Tonight we celebrate World Book Night so I thought I would go out. All in all a very good night, but one with some unsettling discoveries.
First off, it seems with a new staff at one of my frequent stops comes something of a hardship. I no longer get all day happy hour at Amore Victoria. This might be good for me specifically and good for society generally, but it is a shocker to pay double my familiar rate for house wine. I might as well go back to the Brunello.
But not so fast…I did manage a glass or two and made myself friendly despite the absence of happy hour. It was very simply a quiet pre-World Book Night stop and there’s no need to over prepare for that.
Magers and Quinn Booksellers hosted a World Book Night get together tonight with authors Kate DiCamillo, Leif Enger, and Laurie Hertzel. I read a lot and spend plenty of time in bookstores, but I have to confess that I had no idea who either Leif Enger or Laurie Hertzel were…I’m still kind of in the dark as to Hertzel. I discovered, however, that Enger was raised in Osakis, Minnesota, the location of an annual family vacation proudly called the Fracas on Osakis. I felt an immediate bond. Naturally.
Kate DiCamillo just seems smart and cute and kind of sassy so of course I knew about her. I feel a bond, too, of course. Naturally.
Tonight’s discussion was your typical love of books kind of stuff with typical questions to the authors about the art of writing. I was dismayed to hear (once again) that success in writing requires discipline. Really? What a thing to tell me. I do write my blog posts, but as any casual reader of my blog can tell you, there isn’t much thought or editing that goes into it. I pretty much throw it up there and because it is my blog, it sticks. I choose when the macaroni is done right. Regular posts organized around a subject or goal…forget about it!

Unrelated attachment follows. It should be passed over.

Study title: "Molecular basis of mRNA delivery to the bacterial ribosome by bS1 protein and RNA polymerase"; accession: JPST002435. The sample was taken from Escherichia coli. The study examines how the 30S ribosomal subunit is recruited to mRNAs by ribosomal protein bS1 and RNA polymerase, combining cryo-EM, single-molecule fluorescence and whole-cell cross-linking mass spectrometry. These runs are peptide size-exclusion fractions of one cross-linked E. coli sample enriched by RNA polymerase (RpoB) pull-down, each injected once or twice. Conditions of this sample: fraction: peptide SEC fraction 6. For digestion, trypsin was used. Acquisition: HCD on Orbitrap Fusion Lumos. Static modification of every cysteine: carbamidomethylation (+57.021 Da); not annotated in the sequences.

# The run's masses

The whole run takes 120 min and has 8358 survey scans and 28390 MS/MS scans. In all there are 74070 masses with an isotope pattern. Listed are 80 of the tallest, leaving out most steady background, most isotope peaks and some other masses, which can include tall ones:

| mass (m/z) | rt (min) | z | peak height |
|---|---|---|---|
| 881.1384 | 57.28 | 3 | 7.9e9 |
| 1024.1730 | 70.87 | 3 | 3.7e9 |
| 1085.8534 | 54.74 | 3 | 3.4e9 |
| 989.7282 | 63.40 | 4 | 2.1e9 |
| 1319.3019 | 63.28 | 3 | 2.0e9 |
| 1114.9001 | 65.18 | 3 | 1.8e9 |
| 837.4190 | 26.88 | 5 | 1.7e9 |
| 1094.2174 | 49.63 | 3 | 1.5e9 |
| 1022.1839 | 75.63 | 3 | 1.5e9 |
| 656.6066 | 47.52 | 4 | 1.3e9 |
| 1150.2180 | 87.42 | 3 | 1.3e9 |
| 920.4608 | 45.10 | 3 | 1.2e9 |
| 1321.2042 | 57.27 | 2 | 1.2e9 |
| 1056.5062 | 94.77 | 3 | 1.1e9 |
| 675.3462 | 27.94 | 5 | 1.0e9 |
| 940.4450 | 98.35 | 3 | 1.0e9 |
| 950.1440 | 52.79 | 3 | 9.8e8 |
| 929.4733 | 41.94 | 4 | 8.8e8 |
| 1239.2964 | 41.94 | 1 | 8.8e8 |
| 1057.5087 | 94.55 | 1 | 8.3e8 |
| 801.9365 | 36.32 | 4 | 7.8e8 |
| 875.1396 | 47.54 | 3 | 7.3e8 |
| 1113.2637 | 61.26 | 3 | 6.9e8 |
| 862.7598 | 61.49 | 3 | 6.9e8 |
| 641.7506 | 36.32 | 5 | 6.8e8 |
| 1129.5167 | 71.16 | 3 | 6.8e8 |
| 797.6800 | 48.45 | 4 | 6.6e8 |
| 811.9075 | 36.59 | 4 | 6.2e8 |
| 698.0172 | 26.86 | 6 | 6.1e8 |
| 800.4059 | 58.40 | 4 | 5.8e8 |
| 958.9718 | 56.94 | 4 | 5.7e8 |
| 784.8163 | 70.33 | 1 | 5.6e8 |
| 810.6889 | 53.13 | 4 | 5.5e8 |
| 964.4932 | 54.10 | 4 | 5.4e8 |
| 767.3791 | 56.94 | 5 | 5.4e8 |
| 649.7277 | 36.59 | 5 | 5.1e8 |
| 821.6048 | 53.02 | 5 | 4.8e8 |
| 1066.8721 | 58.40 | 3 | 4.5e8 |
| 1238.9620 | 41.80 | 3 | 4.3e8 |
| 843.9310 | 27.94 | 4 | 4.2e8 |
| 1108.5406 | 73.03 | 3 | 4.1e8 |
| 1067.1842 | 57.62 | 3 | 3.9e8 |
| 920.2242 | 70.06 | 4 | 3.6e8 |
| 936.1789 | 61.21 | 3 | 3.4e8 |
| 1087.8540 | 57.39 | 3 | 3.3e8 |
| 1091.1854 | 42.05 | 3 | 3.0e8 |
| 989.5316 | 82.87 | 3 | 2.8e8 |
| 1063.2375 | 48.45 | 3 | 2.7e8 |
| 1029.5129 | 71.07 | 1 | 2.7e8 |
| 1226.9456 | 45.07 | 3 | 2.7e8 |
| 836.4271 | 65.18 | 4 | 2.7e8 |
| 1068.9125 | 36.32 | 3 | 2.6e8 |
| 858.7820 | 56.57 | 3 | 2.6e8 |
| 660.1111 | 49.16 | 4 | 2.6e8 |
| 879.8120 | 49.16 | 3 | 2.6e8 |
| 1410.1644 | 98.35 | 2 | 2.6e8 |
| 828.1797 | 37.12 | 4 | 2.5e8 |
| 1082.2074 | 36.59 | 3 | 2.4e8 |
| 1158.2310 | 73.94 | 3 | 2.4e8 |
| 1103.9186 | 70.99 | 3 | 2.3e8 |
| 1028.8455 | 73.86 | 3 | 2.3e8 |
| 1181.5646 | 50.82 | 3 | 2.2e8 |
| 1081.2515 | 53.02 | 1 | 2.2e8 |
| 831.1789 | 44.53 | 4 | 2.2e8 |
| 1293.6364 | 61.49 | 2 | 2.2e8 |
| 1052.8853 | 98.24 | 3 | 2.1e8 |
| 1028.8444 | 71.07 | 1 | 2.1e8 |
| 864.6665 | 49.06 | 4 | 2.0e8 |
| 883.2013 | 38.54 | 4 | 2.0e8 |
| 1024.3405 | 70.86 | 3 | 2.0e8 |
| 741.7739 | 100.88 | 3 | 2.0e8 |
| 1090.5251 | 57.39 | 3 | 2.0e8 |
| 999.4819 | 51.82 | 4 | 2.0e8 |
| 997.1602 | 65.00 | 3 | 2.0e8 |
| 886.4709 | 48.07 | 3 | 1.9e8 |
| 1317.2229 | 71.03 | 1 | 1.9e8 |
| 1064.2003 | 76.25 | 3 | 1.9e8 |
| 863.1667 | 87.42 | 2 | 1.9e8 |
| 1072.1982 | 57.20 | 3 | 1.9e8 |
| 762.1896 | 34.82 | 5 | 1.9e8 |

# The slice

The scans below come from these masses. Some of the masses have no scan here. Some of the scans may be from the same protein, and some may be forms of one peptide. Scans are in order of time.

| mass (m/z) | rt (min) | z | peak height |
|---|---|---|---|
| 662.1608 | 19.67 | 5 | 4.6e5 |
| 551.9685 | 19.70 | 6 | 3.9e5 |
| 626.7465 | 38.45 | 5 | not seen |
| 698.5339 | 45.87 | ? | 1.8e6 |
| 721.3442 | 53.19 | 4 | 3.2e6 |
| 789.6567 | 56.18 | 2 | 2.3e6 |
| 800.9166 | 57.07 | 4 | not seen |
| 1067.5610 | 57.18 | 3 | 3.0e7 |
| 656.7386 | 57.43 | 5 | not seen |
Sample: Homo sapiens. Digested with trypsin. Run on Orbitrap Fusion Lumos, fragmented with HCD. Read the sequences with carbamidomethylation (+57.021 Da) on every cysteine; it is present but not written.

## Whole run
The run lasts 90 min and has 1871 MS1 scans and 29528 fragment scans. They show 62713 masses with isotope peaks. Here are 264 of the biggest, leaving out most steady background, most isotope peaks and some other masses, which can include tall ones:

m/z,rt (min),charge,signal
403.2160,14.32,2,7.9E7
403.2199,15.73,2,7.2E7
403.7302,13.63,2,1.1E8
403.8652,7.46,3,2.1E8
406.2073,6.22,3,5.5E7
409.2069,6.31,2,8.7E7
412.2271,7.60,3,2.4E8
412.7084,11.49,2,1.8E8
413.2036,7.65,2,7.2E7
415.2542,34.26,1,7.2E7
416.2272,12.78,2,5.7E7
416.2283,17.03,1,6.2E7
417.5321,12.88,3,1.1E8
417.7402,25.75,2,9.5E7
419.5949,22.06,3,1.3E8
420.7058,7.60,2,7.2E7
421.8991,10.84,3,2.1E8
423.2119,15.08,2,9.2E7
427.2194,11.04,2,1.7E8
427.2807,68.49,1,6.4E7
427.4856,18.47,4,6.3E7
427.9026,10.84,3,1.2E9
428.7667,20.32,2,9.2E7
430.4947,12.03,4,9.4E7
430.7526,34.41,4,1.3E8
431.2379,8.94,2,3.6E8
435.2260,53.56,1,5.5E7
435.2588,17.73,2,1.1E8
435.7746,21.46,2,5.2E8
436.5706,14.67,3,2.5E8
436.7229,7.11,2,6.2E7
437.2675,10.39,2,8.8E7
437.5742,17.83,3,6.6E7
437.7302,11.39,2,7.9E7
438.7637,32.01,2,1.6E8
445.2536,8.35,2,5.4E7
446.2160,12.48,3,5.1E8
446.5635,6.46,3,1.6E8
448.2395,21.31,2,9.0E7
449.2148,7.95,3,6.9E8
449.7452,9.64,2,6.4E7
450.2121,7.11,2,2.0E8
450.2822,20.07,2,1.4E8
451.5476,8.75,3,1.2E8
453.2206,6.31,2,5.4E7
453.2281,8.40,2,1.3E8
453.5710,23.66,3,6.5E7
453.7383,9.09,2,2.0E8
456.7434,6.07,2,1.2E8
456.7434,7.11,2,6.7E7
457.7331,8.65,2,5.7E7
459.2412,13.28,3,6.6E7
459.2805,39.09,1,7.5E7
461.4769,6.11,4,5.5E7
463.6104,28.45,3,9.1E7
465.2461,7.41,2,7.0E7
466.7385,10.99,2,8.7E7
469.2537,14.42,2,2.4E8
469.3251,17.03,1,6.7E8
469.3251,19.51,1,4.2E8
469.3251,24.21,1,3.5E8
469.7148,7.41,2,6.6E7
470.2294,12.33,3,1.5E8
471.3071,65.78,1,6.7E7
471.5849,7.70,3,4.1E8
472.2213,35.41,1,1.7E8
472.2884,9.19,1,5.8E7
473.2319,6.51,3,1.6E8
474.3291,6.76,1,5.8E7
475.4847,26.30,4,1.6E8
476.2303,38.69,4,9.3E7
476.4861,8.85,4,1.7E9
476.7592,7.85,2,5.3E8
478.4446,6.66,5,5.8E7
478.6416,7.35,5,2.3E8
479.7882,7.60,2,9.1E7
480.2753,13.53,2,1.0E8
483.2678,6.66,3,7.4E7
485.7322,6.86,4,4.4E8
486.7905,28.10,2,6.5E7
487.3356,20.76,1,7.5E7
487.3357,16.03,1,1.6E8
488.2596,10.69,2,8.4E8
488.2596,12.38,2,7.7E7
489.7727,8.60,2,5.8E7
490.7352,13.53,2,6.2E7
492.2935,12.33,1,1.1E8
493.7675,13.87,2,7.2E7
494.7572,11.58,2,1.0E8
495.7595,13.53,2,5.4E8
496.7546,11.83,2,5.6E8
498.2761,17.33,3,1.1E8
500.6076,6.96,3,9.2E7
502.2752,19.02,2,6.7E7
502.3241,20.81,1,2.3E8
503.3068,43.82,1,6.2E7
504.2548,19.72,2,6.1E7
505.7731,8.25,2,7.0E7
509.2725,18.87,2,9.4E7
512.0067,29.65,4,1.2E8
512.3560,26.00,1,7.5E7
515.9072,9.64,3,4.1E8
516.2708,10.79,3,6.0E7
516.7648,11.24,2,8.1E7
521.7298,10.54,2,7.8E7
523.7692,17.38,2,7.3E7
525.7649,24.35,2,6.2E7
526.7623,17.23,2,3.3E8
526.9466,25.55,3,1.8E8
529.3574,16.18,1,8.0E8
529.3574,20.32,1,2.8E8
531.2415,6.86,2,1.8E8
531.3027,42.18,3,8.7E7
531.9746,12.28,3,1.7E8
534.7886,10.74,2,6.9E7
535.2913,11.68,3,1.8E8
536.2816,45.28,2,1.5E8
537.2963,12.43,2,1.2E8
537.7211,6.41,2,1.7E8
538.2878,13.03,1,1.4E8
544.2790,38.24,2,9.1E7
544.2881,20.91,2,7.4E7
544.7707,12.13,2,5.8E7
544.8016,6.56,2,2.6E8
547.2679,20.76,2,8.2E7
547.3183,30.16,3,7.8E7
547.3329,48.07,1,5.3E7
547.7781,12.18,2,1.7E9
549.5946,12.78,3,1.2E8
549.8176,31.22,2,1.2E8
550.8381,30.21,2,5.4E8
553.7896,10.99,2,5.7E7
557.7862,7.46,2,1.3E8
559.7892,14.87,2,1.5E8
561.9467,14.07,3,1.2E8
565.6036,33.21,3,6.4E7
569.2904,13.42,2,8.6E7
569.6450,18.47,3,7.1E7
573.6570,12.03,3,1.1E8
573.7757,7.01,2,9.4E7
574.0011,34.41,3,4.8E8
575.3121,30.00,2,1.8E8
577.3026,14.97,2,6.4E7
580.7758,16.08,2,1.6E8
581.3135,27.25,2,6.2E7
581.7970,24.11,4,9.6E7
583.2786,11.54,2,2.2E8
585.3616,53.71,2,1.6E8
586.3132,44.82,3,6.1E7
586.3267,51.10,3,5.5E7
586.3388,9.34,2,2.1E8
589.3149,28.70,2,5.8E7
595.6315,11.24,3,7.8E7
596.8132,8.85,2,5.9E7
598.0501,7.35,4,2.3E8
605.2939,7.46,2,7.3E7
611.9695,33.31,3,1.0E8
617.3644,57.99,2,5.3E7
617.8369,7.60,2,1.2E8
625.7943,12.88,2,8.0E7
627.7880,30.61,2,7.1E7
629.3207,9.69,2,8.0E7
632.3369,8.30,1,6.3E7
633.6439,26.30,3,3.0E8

Well, no…maybe not. I think I will do it the DiCamillo way and put in my 1000 words a day. (Ask me in a few weeks how I am doing. Maybe I will write about you.)
On the way home I noticed the sky. (I seem to look at the sky a lot.) Tonight was a special treat. I think we call it nautical twilight or some such thing when the sky glows a dark deep blue. Directly west above the horizon a beautiful crescent moon hung below a brightly shining Venus. The air is desert dry tonight in Minneapolis so the outline of the moon could be seen clearly. I almost like this more than full moon. My camera — which is my phone — did a poor job, alas, of capturing it. (I really do need a true camera. I think this would be a good starter camera for me.)
I played with the pictures at home and found that cropping the sky photo gave me a respectable silhouette of a treeline on the horizon. That’s not so bad. Just don’t look at it too closely.
I believe the sky might look even better tomorrow. If my thinking about this is correct, the moon should be closer to Venus at the same time tomorrow night, although we will have a much more humid and therefore more hazy nighttime sky.
I’m not sure what’s unsettling about that, but I like to remind myself that I need a real camera whenever I get a chance.
This brings me to a Man with the Movie Camera. This is Dziga Vertov‘s study of everyday life in 1929 Kiev and Odessa. It is a must see. At just under 70 minutes, the film clips along and never drags. Throughout you see the filmmaker — which is kind of interesting…who’s film are we watching? — and footage of the film making process. But this is secondary to the people, places, and life captured by the film.
About 40 minutes in, the film delivers its best in a segment called “On Sports.” Technically the photography is exceptionally good and the athletes, including several women, perform to impress. The motion and accomplishment is good to the point of almost being erotic. In fact, the film does prove that the bikini is not post World War II fashion. There are two pieces (and less) captured on the beaches of the Black Sea. In fact you get a sense that in 1929 society was fairly egalitarian among the sexes — if not the classes, despite claims embracing a Marxist vision — in Kiev.
I am guessing Dziga Vertov was happy with his camera.
That cheap Cabernet has caught up with me. I feel a nap coming on. Someone edit and clean up this post for me, would ya?
- Reflection 1- Dziga Vertov “Man With a Movie Camera” (atec3326s12.wordpress.com)
- The Man With The Movie Camera by Dziga Vertov (atec3326s12.wordpress.com)
- 1929 silent documentary film by director Dziga Vertov (lostateminor.com)
- Millions of books to be donated Monday night (news.yahoo.com)
- The north embraces World Book Night (guardian.co.uk)